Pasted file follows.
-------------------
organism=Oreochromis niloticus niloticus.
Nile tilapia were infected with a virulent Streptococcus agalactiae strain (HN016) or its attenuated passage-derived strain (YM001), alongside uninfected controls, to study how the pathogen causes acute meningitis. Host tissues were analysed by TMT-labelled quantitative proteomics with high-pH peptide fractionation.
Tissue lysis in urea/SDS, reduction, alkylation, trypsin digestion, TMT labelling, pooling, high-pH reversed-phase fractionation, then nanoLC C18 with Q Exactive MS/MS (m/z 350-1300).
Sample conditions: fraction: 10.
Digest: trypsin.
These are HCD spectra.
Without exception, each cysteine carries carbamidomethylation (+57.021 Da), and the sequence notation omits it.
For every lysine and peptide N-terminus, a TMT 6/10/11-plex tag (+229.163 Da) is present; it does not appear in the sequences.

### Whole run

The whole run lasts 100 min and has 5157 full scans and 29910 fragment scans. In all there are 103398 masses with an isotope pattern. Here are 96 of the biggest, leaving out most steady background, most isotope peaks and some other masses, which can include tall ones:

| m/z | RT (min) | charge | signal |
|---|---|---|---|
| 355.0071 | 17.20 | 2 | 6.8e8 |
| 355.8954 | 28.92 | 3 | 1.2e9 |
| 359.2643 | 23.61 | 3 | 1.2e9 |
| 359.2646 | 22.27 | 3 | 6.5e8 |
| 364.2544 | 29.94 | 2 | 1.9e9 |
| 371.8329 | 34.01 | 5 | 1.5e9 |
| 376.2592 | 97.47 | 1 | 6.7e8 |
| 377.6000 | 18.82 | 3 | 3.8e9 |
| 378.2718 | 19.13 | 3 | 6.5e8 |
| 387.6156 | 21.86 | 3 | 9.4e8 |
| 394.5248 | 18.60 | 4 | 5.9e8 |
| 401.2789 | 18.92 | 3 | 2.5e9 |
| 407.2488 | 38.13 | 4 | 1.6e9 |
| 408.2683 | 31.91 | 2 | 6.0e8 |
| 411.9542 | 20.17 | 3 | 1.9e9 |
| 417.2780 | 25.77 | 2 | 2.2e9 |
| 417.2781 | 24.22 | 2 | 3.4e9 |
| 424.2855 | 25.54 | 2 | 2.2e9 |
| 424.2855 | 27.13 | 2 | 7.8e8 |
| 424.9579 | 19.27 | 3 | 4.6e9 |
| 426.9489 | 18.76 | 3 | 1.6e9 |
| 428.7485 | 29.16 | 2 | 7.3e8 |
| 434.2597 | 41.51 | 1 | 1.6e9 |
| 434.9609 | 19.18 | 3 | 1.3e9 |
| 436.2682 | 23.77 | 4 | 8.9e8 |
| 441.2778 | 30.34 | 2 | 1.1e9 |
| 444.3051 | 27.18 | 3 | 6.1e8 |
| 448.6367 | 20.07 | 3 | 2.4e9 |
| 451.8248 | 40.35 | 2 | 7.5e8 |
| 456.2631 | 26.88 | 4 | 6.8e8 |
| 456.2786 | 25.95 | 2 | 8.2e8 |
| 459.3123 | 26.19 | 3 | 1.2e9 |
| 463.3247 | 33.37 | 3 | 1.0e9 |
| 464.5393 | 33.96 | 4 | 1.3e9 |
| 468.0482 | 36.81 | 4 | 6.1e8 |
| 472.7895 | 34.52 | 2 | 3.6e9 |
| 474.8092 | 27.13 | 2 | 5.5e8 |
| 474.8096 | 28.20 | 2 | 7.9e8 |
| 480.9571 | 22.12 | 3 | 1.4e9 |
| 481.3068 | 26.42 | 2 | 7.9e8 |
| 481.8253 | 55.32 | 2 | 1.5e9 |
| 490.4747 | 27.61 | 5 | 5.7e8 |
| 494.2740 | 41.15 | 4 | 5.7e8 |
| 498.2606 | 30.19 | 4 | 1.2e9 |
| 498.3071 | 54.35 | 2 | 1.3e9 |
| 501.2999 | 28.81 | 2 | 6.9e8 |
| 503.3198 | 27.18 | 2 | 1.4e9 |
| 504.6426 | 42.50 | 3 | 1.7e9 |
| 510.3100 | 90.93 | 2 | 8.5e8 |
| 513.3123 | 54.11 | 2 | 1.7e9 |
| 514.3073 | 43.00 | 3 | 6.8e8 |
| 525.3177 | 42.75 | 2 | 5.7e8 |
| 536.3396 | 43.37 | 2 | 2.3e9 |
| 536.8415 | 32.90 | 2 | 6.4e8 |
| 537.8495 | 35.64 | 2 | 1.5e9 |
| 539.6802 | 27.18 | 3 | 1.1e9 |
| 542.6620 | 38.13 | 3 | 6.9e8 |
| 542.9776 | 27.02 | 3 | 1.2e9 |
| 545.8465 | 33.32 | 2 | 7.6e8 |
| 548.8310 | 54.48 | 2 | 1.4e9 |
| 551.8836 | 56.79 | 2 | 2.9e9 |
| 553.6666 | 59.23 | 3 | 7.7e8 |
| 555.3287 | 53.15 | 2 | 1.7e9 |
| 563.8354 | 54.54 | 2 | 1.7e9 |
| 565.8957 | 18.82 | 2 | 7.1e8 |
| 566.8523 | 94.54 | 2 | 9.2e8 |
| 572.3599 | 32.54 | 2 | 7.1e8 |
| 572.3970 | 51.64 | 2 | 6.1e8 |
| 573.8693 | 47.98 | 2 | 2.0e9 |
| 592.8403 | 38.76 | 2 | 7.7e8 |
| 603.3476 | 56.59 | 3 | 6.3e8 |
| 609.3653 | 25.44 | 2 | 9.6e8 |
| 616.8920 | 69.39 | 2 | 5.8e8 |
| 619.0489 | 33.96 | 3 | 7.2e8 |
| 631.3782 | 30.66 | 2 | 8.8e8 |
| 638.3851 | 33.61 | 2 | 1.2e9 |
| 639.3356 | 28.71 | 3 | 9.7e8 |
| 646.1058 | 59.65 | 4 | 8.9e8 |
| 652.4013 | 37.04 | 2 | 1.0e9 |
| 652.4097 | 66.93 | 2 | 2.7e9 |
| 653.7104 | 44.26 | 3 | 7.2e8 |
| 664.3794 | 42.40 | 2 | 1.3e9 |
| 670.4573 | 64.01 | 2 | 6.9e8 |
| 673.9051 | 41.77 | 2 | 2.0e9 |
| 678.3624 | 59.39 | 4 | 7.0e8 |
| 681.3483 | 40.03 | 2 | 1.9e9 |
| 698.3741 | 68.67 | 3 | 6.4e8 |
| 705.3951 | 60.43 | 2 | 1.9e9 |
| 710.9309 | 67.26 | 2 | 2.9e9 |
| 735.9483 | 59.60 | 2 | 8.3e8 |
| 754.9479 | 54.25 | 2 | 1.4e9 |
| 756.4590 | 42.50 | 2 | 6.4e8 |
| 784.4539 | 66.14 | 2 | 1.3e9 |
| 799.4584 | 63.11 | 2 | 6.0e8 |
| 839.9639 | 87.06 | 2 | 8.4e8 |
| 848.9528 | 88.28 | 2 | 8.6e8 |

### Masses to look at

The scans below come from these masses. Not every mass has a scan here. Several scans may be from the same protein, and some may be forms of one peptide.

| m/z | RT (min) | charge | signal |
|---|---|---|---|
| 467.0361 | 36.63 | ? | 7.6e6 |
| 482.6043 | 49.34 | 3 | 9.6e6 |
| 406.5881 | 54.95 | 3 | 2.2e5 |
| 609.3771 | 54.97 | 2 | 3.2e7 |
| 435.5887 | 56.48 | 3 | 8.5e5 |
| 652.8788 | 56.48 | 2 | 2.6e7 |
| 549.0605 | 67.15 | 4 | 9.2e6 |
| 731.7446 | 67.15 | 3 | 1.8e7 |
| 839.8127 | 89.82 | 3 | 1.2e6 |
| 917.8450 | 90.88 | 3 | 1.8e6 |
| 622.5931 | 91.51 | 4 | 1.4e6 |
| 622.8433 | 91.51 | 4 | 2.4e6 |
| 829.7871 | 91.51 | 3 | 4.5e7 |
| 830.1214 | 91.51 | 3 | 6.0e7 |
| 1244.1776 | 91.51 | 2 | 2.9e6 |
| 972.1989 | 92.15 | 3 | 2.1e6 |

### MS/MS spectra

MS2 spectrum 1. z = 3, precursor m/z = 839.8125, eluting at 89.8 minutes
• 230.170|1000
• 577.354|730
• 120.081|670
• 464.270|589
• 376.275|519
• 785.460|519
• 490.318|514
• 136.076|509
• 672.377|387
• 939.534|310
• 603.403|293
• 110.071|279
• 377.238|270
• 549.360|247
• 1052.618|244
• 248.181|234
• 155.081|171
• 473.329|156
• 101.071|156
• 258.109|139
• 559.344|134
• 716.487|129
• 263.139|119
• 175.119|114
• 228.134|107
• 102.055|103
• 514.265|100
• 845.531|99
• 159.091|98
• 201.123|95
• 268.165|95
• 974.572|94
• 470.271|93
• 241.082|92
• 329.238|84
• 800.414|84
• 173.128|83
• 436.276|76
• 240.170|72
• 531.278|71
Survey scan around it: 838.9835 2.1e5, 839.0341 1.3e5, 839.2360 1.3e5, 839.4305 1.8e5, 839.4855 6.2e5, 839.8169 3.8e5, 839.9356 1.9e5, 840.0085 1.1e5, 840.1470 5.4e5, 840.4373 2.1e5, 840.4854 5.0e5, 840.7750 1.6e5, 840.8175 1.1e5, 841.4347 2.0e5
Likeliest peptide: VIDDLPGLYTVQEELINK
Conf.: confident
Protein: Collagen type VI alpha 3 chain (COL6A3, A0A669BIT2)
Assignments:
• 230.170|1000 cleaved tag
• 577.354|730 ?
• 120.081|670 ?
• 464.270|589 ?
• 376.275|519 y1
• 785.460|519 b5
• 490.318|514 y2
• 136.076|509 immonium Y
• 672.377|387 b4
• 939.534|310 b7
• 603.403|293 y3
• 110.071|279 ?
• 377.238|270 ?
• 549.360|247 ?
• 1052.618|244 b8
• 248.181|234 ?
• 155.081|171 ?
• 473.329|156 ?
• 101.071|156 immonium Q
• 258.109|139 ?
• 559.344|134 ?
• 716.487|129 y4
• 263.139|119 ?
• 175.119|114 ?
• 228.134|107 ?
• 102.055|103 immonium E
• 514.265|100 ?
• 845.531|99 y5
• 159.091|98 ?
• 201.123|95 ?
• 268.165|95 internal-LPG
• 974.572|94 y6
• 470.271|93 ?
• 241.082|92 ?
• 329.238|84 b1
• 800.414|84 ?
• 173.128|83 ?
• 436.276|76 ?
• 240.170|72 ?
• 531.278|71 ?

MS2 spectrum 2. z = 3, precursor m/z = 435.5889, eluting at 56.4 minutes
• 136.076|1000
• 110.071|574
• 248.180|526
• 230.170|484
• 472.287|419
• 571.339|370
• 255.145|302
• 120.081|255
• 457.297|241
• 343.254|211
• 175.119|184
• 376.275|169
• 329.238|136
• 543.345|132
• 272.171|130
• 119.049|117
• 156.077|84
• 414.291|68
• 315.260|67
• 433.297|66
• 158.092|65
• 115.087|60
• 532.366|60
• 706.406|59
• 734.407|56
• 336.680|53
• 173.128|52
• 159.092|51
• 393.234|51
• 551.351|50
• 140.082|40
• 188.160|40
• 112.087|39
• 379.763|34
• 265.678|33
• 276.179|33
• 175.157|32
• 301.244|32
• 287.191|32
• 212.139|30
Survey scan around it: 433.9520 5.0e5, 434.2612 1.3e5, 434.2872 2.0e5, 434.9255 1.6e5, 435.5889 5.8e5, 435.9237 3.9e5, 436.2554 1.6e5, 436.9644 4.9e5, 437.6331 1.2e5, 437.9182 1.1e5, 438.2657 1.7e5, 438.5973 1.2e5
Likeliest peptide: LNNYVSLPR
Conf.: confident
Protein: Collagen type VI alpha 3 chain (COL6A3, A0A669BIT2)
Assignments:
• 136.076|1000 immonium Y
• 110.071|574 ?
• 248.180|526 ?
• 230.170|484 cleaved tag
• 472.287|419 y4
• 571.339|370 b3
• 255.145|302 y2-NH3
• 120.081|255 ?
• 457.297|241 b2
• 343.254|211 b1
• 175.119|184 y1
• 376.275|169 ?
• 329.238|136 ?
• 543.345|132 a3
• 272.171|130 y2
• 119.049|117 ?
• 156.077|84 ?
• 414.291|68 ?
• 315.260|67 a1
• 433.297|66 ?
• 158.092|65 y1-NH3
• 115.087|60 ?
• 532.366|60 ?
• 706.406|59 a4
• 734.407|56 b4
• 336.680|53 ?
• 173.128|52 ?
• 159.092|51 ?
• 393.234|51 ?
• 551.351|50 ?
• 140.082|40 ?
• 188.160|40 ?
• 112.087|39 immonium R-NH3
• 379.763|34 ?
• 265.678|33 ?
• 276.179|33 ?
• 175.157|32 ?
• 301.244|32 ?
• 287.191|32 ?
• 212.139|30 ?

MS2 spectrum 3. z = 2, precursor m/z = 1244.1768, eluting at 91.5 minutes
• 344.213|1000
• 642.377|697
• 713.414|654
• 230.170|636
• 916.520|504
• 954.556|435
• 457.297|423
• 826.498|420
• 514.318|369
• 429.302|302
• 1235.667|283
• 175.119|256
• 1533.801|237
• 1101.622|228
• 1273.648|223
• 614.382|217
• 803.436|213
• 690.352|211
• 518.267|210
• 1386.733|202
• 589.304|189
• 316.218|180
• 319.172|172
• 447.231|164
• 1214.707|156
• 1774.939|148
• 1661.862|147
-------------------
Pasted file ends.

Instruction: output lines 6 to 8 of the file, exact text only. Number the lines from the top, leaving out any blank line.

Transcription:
These are HCD spectra.
Without exception, each cysteine carries carbamidomethylation (+57.021 Da), and the sequence notation omits it.
For every lysine and peptide N-terminus, a TMT 6/10/11-plex tag (+229.163 Da) is present; it does not appear in the sequences.